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Baton Rouge Takes The Beating This Time

BEAUMONT, Texas (AP) -- The path of Hurricane Gustav offered New Orleans a reprieve, but 80 miles away where utilities say the devastation was the worst they have ever seen, the storm offered nothing but punishment.

The region's top power company, Entergy Corp., said the Baton Rouge area has never suffered damage as severe as that caused by Gustav. The last storm that caused damage close to Gustav was in 1992 when Hurricane Andrew hit south Florida, crossed the Gulf of Mexico and then slammed Louisiana.

Co-op Dixie Electric Membership Corp., based in Baton Rouge, at one-time reported all 95,000 members were without power. The last time that happened: 1992.

Renae Conley, president and chief executive of Entergy Louisiana and Entergy Gulf States Louisiana, has said Gustav was not as bad for New Orleans as Katrina three years ago, but that the situation was worse in Baton Rouge.

"It is pretty devastating to see the amount of transmission damage for the state," she said.

Entergy and Dixie Electric have said it may be weeks before all power is restored.

Trees are down, power poles have been snapped in half and the transmission system was hammered. Utilities, hindered by torrential rains and the threats of tornadoes until the weather began to improve Thursday, must negotiate hills, woods and swamps to get power restored.

The Public Service Commission, which regulates utilities in Louisiana, estimates that half the power will be restored in nine days, but that it will take up to four weeks before all power is back.

Gov. Bobby Jindal has said that's unacceptable.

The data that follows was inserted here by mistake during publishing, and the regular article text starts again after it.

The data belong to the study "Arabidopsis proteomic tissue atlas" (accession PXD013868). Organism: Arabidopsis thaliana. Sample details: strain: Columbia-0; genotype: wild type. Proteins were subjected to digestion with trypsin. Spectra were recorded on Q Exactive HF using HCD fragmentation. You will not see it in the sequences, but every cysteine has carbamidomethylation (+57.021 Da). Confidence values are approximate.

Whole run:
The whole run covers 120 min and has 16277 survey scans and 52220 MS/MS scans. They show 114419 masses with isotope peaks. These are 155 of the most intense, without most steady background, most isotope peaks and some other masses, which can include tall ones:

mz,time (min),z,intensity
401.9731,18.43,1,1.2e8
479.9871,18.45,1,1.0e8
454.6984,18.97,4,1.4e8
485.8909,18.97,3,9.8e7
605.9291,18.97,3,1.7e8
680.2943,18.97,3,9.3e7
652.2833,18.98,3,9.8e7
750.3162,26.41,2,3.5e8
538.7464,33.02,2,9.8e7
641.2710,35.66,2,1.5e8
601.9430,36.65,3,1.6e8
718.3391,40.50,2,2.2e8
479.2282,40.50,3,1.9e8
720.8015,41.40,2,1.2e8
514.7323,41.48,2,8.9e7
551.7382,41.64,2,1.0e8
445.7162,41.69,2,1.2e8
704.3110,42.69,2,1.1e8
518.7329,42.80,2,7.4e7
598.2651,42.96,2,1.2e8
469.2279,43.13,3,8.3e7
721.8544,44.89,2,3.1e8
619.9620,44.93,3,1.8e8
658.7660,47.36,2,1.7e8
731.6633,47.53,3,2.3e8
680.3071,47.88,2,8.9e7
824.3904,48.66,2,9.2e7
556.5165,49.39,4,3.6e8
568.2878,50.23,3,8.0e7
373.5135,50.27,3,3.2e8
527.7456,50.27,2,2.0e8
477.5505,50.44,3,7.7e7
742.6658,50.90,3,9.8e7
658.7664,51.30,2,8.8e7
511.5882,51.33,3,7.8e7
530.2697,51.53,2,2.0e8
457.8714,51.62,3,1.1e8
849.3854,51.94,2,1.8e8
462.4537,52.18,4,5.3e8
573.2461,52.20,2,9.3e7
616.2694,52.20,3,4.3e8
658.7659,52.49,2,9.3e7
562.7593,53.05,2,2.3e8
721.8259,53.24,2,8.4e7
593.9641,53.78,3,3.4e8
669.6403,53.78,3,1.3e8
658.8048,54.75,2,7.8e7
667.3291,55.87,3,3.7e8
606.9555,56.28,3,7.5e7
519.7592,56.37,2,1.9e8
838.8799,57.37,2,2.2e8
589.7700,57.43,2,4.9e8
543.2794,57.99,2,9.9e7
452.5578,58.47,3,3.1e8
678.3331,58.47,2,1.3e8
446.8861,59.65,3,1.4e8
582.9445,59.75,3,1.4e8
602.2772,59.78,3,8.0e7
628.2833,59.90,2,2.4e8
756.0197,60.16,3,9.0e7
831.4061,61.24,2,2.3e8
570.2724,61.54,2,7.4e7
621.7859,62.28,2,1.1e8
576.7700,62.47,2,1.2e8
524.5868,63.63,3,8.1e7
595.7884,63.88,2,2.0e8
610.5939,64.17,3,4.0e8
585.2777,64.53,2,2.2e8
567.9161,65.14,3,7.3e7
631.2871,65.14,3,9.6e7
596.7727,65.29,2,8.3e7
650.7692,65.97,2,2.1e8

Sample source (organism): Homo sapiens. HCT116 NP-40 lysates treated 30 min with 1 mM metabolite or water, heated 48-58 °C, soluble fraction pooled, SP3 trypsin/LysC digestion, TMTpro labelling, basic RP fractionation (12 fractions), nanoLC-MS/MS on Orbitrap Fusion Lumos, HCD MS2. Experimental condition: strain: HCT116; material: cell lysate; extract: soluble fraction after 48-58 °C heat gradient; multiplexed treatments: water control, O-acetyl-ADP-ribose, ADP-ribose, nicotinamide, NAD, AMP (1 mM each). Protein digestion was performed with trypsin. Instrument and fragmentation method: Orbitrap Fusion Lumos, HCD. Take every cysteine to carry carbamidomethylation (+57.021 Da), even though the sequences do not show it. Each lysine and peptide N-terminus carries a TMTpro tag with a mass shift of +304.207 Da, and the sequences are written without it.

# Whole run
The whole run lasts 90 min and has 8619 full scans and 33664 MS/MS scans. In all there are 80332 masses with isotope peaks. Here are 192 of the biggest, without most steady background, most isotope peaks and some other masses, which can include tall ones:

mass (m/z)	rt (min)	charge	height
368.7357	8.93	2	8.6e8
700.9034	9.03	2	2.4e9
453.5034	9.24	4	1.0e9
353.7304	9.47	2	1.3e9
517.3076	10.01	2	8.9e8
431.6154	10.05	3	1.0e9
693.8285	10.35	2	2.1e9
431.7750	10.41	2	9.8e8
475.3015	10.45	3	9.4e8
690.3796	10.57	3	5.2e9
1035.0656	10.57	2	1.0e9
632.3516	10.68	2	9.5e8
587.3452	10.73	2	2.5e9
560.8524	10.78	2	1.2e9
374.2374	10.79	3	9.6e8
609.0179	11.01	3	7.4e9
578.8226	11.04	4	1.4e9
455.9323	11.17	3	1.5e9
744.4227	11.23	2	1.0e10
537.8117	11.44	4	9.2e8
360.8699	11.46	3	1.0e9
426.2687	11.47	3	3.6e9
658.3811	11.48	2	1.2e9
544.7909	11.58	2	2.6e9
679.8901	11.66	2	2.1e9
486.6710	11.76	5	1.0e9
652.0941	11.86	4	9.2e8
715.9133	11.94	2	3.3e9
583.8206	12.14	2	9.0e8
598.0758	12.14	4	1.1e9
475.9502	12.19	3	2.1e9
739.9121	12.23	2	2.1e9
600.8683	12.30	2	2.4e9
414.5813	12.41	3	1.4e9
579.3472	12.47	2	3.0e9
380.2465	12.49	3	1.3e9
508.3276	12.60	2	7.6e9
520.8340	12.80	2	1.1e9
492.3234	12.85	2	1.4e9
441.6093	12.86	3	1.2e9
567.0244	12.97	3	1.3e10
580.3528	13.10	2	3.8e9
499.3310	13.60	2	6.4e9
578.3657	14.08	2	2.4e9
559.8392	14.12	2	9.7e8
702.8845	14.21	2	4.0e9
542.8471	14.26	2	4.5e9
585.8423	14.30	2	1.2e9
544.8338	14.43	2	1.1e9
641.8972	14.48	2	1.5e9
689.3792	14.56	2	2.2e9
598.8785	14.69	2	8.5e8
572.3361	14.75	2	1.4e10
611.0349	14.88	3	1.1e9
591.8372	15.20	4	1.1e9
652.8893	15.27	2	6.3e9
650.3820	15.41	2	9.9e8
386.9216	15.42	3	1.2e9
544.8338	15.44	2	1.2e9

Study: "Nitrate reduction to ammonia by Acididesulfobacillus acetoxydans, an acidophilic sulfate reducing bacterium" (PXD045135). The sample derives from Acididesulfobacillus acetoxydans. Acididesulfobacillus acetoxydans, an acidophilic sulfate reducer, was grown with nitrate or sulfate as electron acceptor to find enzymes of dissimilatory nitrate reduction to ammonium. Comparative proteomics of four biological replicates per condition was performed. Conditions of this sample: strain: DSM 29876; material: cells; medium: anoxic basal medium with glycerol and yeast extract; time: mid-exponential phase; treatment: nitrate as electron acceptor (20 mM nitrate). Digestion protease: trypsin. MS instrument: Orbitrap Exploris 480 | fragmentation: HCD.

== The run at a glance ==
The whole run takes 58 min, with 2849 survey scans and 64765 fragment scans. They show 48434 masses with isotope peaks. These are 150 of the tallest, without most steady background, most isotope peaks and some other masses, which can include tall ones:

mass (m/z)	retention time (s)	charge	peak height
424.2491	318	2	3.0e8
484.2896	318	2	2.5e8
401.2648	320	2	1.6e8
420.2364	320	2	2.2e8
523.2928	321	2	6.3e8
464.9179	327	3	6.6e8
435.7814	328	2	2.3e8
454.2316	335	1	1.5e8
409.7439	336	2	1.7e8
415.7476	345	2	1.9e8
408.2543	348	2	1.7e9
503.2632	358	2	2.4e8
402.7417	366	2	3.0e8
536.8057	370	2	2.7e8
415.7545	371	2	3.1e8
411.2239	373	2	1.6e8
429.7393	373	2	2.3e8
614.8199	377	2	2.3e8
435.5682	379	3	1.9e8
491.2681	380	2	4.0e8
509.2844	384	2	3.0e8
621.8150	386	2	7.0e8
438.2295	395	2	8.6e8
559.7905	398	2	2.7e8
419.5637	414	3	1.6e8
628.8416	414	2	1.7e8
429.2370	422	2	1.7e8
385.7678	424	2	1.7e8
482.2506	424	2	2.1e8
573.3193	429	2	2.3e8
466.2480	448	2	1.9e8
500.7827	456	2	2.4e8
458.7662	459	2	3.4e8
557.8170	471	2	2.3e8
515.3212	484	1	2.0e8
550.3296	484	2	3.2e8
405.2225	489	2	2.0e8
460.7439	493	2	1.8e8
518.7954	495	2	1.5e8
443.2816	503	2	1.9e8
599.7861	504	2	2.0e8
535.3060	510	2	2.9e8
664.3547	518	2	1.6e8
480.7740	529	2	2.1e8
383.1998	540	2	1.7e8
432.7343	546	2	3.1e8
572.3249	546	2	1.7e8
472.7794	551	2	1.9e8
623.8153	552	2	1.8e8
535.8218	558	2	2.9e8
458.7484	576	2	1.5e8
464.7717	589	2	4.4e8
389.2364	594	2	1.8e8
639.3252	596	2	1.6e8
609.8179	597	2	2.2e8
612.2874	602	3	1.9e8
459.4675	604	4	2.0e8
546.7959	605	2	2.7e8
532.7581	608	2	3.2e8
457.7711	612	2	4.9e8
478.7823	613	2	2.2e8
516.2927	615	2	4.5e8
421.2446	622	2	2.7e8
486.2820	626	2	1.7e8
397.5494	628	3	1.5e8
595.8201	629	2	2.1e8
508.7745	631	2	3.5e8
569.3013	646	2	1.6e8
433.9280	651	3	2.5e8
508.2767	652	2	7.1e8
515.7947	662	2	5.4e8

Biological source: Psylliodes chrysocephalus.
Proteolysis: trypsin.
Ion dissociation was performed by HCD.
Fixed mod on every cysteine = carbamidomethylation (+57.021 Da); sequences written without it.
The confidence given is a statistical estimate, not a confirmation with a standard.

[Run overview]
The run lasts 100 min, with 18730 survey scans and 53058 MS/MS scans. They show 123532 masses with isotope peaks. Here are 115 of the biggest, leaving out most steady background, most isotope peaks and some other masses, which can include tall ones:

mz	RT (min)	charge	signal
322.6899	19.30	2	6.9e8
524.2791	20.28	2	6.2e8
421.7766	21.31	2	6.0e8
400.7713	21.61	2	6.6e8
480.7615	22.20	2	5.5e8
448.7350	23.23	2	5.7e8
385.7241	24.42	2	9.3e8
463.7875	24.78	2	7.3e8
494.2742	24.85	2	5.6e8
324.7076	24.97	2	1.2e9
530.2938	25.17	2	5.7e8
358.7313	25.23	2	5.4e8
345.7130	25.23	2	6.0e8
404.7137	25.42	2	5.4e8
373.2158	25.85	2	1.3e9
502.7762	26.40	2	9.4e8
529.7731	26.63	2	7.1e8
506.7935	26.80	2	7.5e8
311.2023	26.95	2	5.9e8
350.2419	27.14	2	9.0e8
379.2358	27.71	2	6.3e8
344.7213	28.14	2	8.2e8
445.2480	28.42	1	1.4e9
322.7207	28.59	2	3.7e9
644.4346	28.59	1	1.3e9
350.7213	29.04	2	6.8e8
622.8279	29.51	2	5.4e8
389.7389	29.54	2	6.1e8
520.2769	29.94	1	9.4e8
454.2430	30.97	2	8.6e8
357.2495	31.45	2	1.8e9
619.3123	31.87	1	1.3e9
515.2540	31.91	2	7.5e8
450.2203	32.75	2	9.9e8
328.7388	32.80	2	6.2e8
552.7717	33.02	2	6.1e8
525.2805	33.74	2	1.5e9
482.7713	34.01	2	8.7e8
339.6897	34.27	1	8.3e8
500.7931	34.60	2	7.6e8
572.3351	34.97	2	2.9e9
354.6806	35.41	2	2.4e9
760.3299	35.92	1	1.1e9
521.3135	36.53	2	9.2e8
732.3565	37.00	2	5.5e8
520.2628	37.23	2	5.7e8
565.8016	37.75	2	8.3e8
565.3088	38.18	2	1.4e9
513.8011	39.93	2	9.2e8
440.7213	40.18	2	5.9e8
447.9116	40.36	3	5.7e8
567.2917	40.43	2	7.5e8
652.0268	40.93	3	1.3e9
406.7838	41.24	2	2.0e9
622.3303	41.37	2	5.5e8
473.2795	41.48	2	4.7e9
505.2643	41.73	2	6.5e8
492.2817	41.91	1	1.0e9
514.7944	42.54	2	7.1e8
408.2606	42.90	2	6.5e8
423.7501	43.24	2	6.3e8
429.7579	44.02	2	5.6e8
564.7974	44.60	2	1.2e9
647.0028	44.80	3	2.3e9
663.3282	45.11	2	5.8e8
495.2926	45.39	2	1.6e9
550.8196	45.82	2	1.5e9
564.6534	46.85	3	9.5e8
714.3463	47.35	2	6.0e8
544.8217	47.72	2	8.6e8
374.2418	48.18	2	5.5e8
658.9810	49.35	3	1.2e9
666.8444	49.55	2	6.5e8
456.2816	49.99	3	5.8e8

"One of the things that absolutely has to be worked out is what more could be done to harden the lines and make the distribution system more safe for future storms or intentional acts, whether it's additional redundancies or a hardening of the assets," he said Thursday.

He said getting the power restored is key to the state's hard-hit communities back on their feet.

"If we do have full power, it lessens the need to evacuate patients out of hospitals and nursing homes," he said. "If we do have full power, it lessens the need to have to go and buy generators and try to stand up fuel stations, grocery stores and pharmacies. "

The Department of Energy said Thursday morning that 1 million customers are without power, including 925,963 in Louisiana. That is down nearly 200,000 customers from Wednesday afternoon.

Entergy is reporting 700,000 customers without power Thursday morning, down from a peak of 850,000 Tuesday morning and the second most in the utility's 95-year history trailing only Katrina in 2005 when the utility had 1.1 million outages.

Cleco Co. was reporting 128,798 outages Thursday morning, below 50 percent of its total customer base, and said it expects to have power to all of its customers who can take it by Tuesday.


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